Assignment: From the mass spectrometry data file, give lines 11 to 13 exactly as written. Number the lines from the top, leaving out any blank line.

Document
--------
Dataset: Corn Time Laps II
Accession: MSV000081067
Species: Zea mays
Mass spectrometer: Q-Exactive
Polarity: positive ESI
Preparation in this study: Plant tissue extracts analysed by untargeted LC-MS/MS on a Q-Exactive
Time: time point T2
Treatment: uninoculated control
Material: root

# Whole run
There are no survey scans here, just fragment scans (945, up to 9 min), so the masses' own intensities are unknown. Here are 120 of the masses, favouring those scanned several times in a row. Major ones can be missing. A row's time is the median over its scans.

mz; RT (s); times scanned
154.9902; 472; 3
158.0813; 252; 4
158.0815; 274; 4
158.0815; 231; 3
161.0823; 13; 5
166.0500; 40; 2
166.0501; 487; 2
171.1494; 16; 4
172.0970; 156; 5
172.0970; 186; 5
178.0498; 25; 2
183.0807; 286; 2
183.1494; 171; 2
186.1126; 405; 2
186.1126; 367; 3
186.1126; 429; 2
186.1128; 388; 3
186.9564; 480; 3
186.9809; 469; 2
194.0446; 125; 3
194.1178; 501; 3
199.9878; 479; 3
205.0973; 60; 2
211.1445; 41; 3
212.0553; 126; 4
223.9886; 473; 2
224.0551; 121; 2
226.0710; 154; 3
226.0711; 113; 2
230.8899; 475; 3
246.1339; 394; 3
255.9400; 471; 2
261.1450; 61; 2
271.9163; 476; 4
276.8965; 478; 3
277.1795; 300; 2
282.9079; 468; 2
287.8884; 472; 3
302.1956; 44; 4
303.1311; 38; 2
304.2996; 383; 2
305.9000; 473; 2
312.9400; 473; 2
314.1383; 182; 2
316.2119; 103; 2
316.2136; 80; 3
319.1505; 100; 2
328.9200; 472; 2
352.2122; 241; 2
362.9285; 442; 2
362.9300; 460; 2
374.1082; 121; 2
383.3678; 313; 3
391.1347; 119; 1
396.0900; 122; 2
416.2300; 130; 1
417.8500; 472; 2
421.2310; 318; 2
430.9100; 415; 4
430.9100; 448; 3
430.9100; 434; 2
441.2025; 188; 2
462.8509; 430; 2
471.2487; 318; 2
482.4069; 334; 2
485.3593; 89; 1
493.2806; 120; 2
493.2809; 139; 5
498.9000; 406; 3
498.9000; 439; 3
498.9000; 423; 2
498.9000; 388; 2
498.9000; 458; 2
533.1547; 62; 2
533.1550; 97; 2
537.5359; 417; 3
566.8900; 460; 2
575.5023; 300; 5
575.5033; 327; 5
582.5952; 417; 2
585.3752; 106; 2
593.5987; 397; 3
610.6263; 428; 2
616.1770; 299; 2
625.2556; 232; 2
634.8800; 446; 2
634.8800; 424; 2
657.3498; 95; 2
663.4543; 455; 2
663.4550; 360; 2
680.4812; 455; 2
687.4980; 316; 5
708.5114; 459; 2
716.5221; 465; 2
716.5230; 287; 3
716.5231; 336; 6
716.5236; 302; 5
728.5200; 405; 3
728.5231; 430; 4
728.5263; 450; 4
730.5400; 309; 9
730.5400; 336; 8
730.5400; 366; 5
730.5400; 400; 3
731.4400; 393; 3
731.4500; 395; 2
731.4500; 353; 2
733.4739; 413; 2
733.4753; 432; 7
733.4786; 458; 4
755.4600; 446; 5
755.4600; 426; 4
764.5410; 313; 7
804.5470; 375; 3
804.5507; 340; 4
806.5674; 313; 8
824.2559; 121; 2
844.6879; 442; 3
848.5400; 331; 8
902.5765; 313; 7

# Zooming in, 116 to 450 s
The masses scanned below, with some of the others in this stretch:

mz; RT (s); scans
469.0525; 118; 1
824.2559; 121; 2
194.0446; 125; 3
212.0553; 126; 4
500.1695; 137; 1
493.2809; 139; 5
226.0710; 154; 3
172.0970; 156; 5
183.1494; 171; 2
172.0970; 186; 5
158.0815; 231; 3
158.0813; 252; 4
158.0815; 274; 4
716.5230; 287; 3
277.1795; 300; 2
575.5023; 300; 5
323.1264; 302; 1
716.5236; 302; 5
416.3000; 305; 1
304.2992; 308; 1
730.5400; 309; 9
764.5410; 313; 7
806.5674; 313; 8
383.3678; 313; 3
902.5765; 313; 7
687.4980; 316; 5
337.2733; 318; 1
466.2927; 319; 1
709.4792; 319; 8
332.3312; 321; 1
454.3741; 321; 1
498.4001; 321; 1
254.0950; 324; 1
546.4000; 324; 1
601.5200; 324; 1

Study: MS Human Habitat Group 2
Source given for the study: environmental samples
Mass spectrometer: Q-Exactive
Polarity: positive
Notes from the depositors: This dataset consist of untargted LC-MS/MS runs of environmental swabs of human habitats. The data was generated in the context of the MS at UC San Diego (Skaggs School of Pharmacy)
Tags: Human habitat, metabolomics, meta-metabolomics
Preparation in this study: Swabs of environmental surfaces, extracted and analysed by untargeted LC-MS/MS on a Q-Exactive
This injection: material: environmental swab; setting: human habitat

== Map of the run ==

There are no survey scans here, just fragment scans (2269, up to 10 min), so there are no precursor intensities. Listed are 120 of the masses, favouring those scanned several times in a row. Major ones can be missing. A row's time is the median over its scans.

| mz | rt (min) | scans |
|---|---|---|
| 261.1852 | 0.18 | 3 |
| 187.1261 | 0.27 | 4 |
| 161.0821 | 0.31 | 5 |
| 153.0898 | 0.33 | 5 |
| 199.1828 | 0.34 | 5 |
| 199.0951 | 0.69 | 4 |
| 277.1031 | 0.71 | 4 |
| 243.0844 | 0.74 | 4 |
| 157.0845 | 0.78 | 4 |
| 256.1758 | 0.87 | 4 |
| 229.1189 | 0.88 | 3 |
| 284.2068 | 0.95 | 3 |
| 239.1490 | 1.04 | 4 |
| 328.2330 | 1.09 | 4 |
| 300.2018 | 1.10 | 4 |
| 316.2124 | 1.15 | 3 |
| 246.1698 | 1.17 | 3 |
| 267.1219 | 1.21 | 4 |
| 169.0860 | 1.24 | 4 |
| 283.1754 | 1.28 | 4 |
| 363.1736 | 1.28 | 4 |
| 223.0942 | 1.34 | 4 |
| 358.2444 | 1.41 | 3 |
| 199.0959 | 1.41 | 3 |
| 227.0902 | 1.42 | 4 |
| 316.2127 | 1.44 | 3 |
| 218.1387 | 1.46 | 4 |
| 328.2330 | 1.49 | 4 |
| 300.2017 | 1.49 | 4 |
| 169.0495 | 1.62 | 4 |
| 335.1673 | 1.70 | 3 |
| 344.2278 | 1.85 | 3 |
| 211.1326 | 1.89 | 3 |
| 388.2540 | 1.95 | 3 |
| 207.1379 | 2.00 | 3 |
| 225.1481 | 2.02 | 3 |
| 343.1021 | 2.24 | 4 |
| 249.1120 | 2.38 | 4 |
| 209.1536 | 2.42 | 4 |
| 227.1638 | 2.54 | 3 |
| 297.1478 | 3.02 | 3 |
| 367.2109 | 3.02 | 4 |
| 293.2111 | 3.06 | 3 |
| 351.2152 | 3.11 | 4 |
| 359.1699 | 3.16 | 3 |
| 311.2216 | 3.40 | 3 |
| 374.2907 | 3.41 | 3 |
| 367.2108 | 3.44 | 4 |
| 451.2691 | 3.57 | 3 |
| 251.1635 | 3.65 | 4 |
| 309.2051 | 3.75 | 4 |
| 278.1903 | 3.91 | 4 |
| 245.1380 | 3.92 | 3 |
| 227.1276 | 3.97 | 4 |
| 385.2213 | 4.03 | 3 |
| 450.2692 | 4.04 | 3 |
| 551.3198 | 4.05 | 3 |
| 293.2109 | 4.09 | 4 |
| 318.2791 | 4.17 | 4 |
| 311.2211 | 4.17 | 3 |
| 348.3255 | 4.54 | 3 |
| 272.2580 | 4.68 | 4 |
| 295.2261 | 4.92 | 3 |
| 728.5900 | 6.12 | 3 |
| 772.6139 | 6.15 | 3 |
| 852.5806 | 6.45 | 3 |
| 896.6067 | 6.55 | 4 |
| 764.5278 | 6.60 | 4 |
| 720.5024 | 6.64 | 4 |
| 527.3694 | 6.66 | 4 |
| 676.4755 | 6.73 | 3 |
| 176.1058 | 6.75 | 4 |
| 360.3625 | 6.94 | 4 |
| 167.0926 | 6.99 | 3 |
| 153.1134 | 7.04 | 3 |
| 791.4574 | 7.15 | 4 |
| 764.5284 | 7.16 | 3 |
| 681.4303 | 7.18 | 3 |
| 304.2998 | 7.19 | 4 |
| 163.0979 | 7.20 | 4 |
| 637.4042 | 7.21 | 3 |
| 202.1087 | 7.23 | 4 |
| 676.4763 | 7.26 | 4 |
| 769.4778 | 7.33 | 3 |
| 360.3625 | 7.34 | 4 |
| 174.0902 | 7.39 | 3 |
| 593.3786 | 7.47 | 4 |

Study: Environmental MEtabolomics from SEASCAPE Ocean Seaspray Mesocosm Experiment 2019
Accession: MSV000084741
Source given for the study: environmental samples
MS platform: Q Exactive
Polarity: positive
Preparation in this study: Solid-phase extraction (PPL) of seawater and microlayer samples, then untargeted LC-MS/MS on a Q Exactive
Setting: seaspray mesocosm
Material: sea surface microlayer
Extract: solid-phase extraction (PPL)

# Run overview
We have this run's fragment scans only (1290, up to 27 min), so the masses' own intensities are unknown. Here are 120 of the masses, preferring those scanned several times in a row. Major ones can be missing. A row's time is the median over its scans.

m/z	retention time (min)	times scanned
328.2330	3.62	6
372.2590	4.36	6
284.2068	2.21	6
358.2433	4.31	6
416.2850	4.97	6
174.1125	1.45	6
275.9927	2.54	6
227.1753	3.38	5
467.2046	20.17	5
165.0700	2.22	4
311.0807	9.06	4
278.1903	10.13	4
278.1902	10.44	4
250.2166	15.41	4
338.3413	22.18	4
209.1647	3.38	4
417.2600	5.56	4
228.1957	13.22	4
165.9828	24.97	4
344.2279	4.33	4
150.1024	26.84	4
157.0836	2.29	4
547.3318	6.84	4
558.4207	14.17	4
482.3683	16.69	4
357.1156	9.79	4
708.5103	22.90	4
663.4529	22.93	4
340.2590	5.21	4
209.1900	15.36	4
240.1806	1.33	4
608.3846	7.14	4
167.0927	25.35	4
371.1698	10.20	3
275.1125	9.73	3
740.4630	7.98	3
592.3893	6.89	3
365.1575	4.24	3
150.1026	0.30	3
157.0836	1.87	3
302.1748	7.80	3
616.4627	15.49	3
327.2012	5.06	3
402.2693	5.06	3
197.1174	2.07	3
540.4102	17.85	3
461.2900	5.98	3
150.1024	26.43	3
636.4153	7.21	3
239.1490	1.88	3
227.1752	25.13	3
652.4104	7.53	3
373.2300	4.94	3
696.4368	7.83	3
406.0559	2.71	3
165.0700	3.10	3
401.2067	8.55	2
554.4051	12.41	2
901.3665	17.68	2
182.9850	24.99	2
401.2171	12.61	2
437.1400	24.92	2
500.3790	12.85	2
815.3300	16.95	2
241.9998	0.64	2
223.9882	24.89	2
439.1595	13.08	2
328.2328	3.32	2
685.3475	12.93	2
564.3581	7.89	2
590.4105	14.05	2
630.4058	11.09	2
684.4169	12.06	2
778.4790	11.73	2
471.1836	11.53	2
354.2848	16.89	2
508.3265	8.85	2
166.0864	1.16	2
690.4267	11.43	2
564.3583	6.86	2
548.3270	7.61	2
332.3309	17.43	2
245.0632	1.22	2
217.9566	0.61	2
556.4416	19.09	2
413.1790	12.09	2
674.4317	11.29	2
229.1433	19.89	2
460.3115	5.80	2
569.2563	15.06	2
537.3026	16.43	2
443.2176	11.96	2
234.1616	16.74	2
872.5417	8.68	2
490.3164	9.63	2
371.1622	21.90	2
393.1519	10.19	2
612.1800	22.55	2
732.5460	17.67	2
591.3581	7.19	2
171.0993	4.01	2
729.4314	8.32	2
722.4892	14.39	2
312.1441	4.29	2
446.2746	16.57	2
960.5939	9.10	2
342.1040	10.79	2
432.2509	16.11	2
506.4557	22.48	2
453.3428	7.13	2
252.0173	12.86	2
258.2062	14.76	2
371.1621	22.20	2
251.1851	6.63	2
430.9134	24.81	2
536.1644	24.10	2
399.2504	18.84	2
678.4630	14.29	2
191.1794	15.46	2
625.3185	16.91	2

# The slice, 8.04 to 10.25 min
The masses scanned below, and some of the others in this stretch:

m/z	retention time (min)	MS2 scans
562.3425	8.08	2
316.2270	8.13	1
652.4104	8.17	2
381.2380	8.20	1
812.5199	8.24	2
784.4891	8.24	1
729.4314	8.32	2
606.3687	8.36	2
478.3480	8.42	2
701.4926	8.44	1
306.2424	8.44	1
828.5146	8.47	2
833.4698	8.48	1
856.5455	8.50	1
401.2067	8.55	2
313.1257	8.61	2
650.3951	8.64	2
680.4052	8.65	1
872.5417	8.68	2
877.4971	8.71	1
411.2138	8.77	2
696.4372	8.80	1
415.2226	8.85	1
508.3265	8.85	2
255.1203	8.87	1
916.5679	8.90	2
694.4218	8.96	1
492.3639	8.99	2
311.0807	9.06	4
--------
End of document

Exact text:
There are no survey scans here, just fragment scans (945, up to 9 min), so the masses' own intensities are unknown. Here are 120 of the masses, favouring those scanned several times in a row. Major ones can be missing. A row's time is the median over its scans.

mz; RT (s); times scanned
154.9902; 472; 3